That's how the Spurs started to earn the "boring offense" label. It was a slow, methodical way to pound defenses and then win with stifling stoppers on the other end. But as the roster changed with the additions of perimeter players like Parker and Ginobili in the early 2000s, the philosophy did, as well.
Now, San Antonio moves the ball as well as any other team in the league. Its 62.1 percent assist rate, good for fifth in the NBA during the regular season, backs that up. And when teams like the Thunder don't help the helper, the Spurs will take advantage.
That's how Danny Green managed to get open so many times during his Game 2 performance. In that contest, he sunk seven of his 10 threes.
The Spurs have dominated inside over the first two games of this series, dropping 120 points in the paint. Yes, 120 freakin' points in the paint. And now, the Thunder are sagging off perimeter shooters.
So when Parker gets into the lane, where he is as good as anyone else in the league (more on this later), the Thunder defenders are committing to both the dribbler and the shooter, and in that, they're not committing to anyone at all.
On Green's first three of Game 2, a long ball from the right corner, check out his defender, Durant, hanging out too far from Parker to matter but too distant from Green to close:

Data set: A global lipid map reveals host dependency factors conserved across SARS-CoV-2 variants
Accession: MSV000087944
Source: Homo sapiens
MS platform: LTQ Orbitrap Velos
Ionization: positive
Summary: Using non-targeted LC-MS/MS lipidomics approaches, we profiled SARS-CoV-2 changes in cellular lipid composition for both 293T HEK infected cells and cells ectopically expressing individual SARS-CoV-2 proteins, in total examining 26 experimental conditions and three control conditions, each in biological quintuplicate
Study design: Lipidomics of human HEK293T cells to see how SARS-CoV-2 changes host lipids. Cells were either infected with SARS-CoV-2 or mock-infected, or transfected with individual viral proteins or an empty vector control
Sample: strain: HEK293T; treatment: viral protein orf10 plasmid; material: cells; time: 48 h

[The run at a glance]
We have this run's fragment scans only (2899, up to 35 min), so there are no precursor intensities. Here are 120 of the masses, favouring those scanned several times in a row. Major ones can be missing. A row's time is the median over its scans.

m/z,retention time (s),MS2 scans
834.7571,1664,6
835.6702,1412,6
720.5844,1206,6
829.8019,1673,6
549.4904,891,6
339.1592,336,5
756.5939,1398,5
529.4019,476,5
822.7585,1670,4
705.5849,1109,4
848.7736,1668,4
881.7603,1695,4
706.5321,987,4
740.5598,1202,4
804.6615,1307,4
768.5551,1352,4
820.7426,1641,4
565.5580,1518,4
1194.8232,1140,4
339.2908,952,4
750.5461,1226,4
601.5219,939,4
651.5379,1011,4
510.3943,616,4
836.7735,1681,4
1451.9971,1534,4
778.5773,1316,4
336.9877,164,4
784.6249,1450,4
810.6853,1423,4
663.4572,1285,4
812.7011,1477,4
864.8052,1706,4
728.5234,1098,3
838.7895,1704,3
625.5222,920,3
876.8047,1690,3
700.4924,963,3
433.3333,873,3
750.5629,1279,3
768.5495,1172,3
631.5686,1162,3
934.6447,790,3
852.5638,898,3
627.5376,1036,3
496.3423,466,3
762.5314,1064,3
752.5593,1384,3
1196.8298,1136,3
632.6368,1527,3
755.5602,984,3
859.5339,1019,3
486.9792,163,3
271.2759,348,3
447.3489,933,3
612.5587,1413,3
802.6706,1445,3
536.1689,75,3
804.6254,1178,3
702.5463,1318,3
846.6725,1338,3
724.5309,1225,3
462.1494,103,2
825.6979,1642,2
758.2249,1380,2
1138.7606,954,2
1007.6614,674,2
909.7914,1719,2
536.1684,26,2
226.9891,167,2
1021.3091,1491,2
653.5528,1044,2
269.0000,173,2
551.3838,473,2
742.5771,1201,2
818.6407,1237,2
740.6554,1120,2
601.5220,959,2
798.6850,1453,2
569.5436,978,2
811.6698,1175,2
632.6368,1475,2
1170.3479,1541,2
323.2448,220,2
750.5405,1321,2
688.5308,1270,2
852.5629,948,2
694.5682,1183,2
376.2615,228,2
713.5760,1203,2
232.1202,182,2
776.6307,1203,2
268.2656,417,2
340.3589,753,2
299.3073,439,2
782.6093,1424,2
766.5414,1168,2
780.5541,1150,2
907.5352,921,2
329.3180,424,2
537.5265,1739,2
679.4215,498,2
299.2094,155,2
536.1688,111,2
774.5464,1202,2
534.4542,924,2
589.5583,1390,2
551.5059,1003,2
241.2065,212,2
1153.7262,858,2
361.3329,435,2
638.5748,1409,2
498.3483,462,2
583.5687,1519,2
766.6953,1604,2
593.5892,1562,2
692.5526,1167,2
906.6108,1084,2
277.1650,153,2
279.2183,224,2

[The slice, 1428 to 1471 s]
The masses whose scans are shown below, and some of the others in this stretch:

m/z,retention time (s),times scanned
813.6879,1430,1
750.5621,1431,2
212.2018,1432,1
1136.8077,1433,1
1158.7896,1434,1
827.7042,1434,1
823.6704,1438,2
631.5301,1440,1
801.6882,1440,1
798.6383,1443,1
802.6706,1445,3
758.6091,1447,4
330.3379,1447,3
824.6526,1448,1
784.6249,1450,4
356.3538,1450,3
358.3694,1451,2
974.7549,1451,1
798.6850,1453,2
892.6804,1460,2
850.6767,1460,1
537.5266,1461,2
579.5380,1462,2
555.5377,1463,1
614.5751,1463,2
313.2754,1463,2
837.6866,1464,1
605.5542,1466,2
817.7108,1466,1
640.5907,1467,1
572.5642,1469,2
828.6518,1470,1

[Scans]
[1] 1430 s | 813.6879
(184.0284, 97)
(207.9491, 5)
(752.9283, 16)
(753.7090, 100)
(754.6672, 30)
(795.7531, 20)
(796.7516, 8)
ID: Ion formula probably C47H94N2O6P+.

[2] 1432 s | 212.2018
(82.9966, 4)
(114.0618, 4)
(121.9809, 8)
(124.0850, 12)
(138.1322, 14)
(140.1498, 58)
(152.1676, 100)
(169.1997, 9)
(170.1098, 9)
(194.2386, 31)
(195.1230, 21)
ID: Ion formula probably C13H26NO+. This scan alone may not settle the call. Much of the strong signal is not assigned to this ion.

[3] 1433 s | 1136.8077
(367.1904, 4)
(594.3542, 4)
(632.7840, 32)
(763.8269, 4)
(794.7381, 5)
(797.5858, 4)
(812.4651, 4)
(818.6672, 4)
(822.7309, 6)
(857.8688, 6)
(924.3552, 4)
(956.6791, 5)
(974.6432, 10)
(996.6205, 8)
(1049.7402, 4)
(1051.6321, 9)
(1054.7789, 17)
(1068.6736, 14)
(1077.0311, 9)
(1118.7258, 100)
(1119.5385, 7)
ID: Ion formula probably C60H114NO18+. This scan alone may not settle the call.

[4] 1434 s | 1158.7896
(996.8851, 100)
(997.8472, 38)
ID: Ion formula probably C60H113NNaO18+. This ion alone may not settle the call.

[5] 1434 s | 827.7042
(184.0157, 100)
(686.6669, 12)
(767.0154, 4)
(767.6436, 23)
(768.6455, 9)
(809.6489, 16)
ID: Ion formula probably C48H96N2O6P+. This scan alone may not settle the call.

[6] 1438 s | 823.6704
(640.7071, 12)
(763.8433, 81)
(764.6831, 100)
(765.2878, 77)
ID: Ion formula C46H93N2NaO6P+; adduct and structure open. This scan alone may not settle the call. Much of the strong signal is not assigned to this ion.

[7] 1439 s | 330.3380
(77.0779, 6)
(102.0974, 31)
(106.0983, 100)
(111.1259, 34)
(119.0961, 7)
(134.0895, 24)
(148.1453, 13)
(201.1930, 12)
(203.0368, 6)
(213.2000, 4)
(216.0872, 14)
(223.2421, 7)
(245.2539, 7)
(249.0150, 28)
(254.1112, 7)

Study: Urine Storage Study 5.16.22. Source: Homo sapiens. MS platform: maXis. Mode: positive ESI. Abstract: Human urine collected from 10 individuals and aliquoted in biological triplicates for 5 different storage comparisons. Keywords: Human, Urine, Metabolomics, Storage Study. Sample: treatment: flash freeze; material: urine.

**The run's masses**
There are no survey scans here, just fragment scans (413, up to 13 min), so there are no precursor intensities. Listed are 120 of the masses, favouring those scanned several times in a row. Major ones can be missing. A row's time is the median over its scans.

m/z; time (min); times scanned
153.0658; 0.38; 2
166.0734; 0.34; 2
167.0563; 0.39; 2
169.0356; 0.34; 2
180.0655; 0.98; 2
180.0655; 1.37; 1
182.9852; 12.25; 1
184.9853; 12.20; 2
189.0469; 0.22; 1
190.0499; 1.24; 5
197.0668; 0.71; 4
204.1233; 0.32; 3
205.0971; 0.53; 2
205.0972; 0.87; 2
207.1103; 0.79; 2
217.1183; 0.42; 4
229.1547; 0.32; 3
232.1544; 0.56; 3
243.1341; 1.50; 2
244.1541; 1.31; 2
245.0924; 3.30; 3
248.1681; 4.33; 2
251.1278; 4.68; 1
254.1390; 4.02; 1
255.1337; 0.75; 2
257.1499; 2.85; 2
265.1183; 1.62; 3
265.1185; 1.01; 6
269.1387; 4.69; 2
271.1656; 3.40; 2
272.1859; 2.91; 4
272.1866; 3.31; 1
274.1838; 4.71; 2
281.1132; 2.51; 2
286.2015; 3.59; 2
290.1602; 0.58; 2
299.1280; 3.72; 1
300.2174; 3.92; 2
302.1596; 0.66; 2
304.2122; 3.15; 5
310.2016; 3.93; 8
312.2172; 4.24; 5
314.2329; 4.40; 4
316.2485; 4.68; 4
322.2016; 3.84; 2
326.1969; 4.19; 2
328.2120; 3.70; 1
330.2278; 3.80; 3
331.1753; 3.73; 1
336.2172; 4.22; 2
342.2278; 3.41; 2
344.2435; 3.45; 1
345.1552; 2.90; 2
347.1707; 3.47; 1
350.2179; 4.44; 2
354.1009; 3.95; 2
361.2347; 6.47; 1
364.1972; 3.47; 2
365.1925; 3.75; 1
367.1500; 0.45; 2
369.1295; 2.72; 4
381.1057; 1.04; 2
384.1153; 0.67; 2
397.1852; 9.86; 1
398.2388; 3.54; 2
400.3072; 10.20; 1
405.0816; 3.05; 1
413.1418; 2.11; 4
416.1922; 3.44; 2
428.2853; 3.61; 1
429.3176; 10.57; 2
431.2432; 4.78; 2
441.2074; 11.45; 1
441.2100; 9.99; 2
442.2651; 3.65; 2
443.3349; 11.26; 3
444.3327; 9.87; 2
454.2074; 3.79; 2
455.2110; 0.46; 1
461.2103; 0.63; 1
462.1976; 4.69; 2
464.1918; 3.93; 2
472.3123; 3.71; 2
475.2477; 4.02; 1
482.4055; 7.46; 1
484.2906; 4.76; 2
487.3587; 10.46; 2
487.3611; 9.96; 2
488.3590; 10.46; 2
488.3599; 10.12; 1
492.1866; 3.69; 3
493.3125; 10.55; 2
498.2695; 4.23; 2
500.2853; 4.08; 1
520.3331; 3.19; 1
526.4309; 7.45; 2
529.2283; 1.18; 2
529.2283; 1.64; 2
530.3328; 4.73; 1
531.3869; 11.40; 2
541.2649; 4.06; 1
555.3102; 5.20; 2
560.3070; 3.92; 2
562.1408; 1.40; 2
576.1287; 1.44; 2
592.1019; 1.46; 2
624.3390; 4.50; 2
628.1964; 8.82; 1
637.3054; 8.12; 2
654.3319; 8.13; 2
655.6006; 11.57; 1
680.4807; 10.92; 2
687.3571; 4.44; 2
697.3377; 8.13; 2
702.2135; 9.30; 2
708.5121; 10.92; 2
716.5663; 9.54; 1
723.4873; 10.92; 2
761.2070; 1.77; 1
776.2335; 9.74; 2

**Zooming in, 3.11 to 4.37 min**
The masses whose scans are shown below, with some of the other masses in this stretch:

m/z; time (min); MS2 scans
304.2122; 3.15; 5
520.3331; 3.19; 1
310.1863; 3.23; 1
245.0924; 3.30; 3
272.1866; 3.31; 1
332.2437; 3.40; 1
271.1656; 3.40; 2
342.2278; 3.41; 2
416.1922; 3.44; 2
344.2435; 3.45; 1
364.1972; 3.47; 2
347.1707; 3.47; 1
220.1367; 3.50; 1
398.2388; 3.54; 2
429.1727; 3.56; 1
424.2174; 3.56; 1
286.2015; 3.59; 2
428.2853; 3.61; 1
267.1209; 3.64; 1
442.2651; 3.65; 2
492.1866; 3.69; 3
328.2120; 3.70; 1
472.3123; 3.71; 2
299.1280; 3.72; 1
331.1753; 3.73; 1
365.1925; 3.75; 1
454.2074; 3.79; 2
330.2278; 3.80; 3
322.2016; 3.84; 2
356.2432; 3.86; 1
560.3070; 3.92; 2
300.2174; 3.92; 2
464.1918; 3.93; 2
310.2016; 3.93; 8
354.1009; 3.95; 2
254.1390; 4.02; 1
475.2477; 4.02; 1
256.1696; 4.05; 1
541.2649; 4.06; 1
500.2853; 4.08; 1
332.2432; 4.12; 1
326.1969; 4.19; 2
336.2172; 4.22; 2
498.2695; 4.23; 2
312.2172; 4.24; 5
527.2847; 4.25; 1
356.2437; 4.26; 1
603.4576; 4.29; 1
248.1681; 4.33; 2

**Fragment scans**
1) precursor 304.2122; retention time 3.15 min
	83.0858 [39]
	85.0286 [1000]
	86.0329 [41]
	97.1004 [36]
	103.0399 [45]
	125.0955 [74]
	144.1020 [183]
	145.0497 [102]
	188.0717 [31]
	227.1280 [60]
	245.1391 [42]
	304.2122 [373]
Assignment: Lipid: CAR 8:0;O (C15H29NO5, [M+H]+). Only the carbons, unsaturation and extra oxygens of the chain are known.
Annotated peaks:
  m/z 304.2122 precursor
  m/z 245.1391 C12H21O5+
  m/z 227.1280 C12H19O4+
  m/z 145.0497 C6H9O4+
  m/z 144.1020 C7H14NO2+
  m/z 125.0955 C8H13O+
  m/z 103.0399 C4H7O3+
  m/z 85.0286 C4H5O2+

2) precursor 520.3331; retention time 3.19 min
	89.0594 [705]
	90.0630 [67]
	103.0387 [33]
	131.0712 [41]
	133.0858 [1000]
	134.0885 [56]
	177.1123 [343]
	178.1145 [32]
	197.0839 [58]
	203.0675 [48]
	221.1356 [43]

Through two contests, the Thunder's game has resembled that of a 14-year-old boy trying to pick up the prettiest girl at the school dance: either too aggressive or completely noncommittal. On this second-quarter play from Game 2, Oklahoma City sends the house at Ginobili on the side pick-and-roll and Green ends up with a wide-open corner three:
Mostly, this is just a silly pass from Manu. It's straight-up stupid that he's able to place that line drive on Green's chest from the other side of the court. But still, this is another example of San Antonio taking advantage of an OKC mistake.
Reggie Jackson and Perry Jones actually do a decent job in trapping the side pick-and-roll. Ginobili doesn't have the passing lane after Boris Diaw slips his screen; he should be out of options. But there is one problem: KD gets caught ball-watching and loses his man, Green.
As Green cuts to the corner, Durant continues to eye down Manu:
By the time Durant realizes he has to stay on his man, it's already too late. As Ginobili instantly recognizes his open teammate, Duncan is right there to set a perfect back screen on him...
...and Green gets himself another shot without anyone near him at all.